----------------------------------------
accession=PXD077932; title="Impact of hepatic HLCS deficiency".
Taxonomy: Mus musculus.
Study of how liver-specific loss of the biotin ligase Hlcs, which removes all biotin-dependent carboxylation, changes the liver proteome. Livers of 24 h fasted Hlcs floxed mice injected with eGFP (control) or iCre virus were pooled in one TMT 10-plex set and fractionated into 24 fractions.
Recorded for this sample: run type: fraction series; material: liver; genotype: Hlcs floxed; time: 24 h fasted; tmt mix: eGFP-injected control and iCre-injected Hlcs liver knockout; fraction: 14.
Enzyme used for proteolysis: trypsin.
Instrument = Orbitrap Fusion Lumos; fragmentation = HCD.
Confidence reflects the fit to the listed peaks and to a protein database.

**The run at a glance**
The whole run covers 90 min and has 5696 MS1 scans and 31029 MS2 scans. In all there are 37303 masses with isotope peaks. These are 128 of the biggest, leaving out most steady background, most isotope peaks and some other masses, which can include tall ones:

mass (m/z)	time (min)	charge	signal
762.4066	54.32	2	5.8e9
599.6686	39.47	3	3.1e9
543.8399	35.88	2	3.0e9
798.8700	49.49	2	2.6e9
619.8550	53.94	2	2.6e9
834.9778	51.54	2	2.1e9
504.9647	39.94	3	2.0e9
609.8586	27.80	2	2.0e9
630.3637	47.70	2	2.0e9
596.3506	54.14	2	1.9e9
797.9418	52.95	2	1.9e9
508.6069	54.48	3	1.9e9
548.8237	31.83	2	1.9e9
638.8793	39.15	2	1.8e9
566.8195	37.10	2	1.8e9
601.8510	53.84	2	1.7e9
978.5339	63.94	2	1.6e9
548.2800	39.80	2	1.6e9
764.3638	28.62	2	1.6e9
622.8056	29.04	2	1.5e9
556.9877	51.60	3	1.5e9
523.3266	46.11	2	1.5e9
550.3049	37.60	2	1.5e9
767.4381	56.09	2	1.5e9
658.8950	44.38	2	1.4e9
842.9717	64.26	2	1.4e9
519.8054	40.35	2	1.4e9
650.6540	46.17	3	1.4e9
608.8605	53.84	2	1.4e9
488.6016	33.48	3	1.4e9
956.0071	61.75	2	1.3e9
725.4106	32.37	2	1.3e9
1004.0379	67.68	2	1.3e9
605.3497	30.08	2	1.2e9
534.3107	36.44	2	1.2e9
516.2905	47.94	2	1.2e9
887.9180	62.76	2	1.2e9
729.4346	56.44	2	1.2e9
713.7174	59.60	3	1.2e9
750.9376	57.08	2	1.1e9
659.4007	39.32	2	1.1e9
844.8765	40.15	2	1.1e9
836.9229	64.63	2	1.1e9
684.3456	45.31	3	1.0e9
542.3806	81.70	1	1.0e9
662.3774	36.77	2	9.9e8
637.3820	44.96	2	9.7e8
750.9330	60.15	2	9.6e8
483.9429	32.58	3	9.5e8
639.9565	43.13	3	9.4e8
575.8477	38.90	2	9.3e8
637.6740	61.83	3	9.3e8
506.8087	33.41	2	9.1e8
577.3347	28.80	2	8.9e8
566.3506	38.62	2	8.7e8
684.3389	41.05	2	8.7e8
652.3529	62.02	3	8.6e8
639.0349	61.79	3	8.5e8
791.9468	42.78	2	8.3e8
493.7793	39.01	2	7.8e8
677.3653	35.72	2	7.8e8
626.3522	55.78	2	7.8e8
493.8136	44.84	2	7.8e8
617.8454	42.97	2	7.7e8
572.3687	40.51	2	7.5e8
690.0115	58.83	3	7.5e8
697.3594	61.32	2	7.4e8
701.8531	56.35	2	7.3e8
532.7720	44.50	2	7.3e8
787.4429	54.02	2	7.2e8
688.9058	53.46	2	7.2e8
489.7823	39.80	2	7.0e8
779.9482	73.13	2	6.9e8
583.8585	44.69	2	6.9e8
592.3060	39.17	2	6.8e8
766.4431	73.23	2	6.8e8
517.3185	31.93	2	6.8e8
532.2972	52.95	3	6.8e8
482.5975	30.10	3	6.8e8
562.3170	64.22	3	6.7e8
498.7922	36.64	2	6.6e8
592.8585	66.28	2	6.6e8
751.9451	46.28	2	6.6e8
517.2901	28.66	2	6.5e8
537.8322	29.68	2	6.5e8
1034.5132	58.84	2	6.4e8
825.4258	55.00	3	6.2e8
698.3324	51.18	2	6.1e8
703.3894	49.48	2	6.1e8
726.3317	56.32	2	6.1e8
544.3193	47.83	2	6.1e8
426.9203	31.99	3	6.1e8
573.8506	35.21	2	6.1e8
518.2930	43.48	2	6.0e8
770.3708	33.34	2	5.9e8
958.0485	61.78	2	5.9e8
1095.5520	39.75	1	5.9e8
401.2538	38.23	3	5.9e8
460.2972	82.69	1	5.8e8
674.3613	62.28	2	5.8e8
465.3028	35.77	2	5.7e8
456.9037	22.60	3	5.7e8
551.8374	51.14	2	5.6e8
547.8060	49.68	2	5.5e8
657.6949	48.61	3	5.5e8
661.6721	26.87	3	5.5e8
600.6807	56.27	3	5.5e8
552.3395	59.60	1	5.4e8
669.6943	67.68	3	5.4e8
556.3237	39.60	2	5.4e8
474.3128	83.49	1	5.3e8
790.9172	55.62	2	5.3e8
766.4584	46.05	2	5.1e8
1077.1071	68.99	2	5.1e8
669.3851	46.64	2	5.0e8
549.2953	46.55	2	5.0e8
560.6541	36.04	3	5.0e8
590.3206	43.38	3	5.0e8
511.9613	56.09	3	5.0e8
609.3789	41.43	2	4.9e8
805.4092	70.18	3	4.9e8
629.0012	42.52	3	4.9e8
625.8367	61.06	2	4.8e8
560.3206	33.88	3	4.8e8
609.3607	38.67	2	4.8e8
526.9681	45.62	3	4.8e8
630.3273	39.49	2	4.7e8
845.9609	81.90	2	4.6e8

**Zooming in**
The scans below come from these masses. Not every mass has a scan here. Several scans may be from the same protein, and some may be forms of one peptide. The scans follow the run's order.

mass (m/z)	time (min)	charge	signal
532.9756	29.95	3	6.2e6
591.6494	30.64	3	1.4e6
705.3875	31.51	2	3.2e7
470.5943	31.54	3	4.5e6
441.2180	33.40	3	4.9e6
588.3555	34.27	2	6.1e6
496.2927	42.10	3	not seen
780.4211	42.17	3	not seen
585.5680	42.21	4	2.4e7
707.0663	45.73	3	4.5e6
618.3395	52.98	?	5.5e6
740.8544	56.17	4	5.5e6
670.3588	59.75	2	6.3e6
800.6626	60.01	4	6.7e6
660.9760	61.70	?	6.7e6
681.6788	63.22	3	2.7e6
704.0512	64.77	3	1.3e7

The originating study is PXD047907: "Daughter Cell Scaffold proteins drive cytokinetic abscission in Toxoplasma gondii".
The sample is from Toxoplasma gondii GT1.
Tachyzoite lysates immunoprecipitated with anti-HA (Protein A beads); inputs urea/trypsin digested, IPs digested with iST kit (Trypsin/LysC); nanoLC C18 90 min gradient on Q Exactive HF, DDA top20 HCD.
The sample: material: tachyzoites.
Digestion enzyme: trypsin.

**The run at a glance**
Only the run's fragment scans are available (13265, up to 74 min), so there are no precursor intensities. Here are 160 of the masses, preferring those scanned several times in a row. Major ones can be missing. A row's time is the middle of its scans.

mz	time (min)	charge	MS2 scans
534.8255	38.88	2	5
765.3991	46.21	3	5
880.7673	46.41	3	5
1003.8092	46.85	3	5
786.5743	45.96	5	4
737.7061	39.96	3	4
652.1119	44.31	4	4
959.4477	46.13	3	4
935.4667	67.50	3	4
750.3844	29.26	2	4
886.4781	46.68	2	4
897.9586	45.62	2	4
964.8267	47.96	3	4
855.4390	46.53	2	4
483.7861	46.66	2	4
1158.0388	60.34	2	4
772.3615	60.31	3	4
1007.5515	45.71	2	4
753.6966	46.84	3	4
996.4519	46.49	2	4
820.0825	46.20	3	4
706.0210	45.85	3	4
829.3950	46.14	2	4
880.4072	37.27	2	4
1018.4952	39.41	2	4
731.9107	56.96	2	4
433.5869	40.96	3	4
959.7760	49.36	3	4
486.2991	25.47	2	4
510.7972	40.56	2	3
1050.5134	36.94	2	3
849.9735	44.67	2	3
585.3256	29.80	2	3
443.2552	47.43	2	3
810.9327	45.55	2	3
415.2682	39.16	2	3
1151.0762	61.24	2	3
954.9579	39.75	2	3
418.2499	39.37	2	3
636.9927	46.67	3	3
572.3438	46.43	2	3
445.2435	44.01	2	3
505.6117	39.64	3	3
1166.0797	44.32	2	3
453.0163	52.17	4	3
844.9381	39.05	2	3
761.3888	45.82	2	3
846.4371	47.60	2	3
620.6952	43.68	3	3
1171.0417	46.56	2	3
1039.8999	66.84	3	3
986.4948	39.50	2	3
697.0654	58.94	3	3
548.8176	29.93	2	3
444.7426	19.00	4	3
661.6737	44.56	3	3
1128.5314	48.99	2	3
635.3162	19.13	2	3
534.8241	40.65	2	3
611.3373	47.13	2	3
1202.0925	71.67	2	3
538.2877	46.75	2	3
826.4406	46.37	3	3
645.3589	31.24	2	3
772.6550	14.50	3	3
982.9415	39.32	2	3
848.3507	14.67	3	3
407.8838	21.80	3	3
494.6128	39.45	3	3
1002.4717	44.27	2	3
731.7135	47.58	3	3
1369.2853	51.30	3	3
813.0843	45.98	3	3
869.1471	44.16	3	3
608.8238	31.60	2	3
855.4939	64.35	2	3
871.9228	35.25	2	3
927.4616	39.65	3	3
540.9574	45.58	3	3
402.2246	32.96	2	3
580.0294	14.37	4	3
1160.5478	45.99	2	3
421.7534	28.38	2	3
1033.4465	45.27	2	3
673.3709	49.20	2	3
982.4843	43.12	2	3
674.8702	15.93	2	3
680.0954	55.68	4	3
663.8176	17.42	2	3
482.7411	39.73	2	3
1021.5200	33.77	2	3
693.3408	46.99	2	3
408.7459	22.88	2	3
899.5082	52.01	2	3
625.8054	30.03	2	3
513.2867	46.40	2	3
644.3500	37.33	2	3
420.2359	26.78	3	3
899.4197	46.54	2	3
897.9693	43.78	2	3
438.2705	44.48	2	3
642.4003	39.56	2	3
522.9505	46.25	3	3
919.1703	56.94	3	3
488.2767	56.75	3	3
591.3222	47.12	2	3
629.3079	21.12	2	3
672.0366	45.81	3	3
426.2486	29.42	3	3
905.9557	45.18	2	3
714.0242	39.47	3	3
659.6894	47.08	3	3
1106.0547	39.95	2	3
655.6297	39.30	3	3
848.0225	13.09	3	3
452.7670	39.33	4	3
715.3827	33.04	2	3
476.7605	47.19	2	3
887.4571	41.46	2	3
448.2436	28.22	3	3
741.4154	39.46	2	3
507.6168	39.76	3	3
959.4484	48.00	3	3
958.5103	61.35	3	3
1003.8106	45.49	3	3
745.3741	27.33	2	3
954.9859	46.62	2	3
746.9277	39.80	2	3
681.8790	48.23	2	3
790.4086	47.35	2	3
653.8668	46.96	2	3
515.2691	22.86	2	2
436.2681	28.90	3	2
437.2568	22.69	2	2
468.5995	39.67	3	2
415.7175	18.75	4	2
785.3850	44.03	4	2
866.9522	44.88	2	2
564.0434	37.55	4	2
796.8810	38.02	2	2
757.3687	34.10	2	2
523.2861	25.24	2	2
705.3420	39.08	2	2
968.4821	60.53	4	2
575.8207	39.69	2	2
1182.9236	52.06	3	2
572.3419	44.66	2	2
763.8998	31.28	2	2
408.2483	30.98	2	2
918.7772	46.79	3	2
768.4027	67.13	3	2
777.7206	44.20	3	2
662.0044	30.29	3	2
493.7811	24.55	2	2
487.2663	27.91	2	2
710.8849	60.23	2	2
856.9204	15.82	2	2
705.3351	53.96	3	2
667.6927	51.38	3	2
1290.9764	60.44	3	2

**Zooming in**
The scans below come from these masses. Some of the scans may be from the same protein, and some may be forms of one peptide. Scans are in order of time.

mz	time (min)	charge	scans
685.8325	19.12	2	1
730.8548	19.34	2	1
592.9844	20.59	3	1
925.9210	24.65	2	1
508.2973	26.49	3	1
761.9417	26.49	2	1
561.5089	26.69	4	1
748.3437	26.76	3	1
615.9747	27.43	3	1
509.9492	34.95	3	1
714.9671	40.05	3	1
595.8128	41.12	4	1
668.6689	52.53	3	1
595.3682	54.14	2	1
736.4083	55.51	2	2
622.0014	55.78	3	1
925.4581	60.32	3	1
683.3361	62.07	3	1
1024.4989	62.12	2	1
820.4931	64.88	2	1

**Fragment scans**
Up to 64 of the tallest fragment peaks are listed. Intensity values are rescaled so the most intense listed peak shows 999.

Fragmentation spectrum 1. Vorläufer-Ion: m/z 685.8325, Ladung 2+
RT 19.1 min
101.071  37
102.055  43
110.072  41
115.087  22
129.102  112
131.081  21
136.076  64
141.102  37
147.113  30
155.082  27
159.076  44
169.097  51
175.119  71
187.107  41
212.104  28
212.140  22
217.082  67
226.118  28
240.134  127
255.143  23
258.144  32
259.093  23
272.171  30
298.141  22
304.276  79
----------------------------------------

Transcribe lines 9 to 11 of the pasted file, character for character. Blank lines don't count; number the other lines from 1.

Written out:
The whole run covers 90 min and has 5696 MS1 scans and 31029 MS2 scans. In all there are 37303 masses with isotope peaks. These are 128 of the biggest, leaving out most steady background, most isotope peaks and some other masses, which can include tall ones:

mass (m/z)	time (min)	charge	signal
762.4066	54.32	2	5.8e9